MADRID (AP) — Only weeks after hundreds of cattle were slaughtered in an eastern Spanish port after being deemed unfit for commercial purposes, Spain has ordered the culling of 1,600 calves on a second ship that survived a three-month ordeal at sea.
Nearly 180 cattle that perished during the journey were cut into pieces and thrown to the sea by the crew, according to an animal-rights group that published what it presented as Spain’s official inquiry into the livestock carrier.
The Ministry of Agriculture cited “health and the wellbeing of the animals” as reasons to order the ship’s owner to isolate the animals and slaughter them “without suffering.”
Authorities will carry out the culling if the company fails to meet a Thursday deadline for the operation, the ministry warned in a statement on Monday, adding the calves were unfit for export or to be brought back into the country.
The Elbeik, a large livestock carrier, left the northern Spanish port of Tarragona in mid-December and docked last week in Cartagena after it struggled to find buyers for its original cargo of 1,789 cattle. The ship’s fate is similar to the Lebanese-flagged Karim Allah, whose cargo of over 850 cattle were culled in the same eastern Mediterranean port earlier this month after both Turkey and Libya rejected the animals on health grounds.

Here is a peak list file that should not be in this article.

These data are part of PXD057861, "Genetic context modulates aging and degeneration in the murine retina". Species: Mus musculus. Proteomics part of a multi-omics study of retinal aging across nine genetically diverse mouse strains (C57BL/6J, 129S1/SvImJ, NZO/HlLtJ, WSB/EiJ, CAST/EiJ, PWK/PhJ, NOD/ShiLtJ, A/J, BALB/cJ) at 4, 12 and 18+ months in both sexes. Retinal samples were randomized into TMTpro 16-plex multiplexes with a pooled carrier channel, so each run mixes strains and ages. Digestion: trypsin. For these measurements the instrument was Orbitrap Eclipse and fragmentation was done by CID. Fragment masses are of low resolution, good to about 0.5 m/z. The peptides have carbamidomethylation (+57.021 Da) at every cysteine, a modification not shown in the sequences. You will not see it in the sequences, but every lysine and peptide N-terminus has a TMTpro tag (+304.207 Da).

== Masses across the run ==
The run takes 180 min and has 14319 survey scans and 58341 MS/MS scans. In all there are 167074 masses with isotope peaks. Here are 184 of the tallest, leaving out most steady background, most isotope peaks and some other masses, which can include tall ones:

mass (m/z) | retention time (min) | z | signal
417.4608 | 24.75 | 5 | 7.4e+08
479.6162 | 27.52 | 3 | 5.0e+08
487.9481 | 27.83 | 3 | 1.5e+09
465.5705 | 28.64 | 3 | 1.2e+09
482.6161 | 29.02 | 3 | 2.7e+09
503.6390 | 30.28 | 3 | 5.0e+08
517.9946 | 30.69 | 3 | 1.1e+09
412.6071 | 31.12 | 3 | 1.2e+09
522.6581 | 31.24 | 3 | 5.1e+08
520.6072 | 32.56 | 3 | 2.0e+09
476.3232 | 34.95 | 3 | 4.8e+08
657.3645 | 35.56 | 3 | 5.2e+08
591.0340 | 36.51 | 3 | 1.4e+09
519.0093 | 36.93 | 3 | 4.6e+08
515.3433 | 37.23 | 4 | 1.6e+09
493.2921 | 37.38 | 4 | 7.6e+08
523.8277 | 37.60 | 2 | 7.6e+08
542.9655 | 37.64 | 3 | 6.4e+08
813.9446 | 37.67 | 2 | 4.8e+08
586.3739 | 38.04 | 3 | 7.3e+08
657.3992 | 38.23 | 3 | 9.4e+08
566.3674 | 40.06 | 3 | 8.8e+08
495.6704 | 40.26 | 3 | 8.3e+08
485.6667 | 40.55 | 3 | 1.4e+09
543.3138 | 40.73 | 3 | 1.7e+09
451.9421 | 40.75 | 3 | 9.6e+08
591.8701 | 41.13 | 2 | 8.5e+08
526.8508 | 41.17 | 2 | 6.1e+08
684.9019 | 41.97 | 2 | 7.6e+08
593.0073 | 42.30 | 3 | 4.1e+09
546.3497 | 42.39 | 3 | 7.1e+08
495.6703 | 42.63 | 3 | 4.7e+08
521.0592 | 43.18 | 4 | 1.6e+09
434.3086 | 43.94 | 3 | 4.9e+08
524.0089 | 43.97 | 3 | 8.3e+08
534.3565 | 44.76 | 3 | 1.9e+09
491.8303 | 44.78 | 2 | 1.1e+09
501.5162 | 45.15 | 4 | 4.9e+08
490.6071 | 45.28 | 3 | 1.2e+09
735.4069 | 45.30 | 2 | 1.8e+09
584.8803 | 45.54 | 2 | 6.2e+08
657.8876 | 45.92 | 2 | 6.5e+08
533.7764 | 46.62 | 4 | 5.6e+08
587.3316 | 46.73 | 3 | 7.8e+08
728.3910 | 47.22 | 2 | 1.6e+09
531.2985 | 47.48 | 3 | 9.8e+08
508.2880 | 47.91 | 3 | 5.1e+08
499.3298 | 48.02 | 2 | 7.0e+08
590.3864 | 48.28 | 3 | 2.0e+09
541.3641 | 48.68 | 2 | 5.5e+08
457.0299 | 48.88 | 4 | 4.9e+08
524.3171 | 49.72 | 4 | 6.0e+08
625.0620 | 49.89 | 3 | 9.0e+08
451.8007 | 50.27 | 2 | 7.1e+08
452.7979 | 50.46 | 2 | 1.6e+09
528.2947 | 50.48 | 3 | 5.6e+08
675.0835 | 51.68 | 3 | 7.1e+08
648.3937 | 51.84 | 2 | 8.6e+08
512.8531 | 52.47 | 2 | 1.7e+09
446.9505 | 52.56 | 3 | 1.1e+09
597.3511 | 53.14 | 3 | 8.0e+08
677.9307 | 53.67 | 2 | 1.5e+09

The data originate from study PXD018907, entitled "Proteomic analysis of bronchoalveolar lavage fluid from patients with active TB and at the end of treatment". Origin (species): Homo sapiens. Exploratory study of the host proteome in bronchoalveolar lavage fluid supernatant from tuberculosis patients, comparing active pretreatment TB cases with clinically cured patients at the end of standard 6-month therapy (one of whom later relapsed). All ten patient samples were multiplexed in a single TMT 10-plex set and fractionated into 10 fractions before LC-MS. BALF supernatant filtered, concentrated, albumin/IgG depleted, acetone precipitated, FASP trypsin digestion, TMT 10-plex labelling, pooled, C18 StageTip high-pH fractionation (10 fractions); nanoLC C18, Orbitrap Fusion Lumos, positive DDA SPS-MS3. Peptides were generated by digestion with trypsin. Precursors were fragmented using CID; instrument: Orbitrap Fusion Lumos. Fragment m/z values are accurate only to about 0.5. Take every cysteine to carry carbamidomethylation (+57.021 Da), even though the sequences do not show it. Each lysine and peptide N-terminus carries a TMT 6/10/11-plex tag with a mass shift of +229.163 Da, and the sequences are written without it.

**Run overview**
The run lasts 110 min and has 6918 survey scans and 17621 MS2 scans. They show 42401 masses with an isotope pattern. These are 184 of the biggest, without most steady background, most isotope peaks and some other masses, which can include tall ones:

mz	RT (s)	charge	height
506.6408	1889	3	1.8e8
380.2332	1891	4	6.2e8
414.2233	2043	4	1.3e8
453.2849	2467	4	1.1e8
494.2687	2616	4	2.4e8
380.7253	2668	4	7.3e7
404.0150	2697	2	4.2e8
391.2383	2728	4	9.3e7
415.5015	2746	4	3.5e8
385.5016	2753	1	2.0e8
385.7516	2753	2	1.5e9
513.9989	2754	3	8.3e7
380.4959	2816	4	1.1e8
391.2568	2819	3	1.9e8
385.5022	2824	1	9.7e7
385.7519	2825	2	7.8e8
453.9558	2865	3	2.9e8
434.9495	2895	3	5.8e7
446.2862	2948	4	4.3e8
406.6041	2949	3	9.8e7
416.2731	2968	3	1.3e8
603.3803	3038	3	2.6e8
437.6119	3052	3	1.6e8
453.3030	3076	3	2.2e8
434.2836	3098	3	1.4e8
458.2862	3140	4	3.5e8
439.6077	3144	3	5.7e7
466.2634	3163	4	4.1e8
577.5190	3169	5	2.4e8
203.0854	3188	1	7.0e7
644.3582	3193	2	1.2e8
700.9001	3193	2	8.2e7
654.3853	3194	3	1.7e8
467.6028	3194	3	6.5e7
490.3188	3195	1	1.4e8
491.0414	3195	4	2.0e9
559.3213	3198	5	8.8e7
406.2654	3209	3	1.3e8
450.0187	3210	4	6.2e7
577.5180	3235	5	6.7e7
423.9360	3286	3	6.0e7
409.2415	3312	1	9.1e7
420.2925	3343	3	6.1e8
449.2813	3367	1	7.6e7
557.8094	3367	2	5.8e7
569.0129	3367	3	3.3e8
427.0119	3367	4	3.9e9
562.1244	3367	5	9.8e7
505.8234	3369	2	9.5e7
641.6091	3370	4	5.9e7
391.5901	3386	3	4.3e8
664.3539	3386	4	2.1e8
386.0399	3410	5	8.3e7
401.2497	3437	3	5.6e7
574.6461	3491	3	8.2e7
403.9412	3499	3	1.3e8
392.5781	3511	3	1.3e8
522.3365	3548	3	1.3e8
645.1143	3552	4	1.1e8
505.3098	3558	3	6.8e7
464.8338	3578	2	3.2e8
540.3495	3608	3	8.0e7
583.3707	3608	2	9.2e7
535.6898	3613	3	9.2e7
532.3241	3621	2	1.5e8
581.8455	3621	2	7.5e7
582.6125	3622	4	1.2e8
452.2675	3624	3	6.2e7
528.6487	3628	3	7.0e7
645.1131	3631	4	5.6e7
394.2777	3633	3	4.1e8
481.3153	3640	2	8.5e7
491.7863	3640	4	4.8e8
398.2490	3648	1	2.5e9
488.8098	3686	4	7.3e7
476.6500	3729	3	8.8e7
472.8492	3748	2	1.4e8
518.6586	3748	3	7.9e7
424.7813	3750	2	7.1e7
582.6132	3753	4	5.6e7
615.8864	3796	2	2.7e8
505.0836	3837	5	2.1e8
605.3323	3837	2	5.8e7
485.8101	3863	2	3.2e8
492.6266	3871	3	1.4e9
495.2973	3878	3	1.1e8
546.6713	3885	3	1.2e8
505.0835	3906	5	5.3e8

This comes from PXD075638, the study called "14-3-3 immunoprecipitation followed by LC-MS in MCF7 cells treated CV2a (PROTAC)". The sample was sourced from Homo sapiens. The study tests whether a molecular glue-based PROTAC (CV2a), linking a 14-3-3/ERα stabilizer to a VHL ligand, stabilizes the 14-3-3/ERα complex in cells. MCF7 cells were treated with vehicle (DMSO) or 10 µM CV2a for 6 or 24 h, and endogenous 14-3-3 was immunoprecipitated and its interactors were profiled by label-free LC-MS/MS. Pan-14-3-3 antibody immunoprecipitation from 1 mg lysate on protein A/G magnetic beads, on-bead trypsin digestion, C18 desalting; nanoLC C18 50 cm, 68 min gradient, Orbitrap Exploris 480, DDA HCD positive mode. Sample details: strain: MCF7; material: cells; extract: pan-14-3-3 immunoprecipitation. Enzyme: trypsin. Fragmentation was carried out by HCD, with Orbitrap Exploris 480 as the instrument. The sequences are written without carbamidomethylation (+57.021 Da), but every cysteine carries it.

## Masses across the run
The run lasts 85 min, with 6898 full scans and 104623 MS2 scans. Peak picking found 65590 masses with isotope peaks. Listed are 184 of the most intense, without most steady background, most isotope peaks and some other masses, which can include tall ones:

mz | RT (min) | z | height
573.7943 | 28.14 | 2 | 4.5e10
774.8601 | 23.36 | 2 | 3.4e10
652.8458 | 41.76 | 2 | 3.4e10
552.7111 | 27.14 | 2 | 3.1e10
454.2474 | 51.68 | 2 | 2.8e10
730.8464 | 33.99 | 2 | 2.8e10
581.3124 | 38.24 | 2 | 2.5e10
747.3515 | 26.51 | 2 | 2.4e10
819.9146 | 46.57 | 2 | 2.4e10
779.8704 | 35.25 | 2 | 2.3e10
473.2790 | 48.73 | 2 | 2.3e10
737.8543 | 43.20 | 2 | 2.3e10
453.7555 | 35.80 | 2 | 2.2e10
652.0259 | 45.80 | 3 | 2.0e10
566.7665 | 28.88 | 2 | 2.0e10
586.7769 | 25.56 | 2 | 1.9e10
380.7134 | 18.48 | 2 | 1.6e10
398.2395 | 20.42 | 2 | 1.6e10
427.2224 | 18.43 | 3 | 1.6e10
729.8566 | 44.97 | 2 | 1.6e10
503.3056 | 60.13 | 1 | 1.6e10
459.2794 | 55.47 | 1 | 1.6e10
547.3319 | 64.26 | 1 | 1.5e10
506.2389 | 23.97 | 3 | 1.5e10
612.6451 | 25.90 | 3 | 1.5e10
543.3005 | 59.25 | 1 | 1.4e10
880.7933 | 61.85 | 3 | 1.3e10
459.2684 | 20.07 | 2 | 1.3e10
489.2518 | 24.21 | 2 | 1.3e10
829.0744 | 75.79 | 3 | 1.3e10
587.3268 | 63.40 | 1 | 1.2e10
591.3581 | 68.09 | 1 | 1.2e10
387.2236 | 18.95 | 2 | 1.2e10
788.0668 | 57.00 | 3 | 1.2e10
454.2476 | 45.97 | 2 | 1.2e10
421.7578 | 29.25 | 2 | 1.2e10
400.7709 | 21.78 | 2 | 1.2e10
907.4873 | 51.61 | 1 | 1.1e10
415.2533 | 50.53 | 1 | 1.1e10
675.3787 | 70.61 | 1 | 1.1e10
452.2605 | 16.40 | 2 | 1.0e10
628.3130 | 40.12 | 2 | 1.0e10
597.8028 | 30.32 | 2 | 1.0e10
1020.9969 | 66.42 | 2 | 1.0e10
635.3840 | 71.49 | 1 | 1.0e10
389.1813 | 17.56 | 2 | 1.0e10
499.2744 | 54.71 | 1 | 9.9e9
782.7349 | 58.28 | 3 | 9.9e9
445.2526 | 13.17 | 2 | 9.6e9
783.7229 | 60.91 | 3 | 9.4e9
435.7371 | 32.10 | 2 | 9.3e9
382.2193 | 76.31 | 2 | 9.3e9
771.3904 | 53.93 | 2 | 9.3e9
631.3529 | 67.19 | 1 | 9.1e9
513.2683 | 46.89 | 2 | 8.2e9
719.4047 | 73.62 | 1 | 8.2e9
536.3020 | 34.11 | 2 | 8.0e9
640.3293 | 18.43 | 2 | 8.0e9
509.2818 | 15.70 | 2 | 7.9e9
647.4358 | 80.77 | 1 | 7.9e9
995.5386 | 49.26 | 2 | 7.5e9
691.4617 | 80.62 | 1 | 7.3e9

The ministry said the owner of the livestock failed to secure the sale of the cattle even though they left Spain with the proper health authorization.
Igualdad Animal and other animal-right groups have used the fate of both ships as an argument to advocate for a ban on livestock exports.
The group on Monday uploaded what it said was the Agriculture Ministry’s report following last Friday’s on-site inspection to the Elbeik. According to the alleged veterinarian report, the vessel’s captain told inspectors that the crew had cut into pieces and thrown overboard the remains of 179 cattle that perished during the journey.
The report also detailed the poor and dangerous conditions of the ship’s facilities, where the inspectors found many animals crammed, malnourished or deeply dehydrated. Some of them were also showing skin marks and other health problems, the report said.
The ministry’s press office refused to confirm the veracity of the report.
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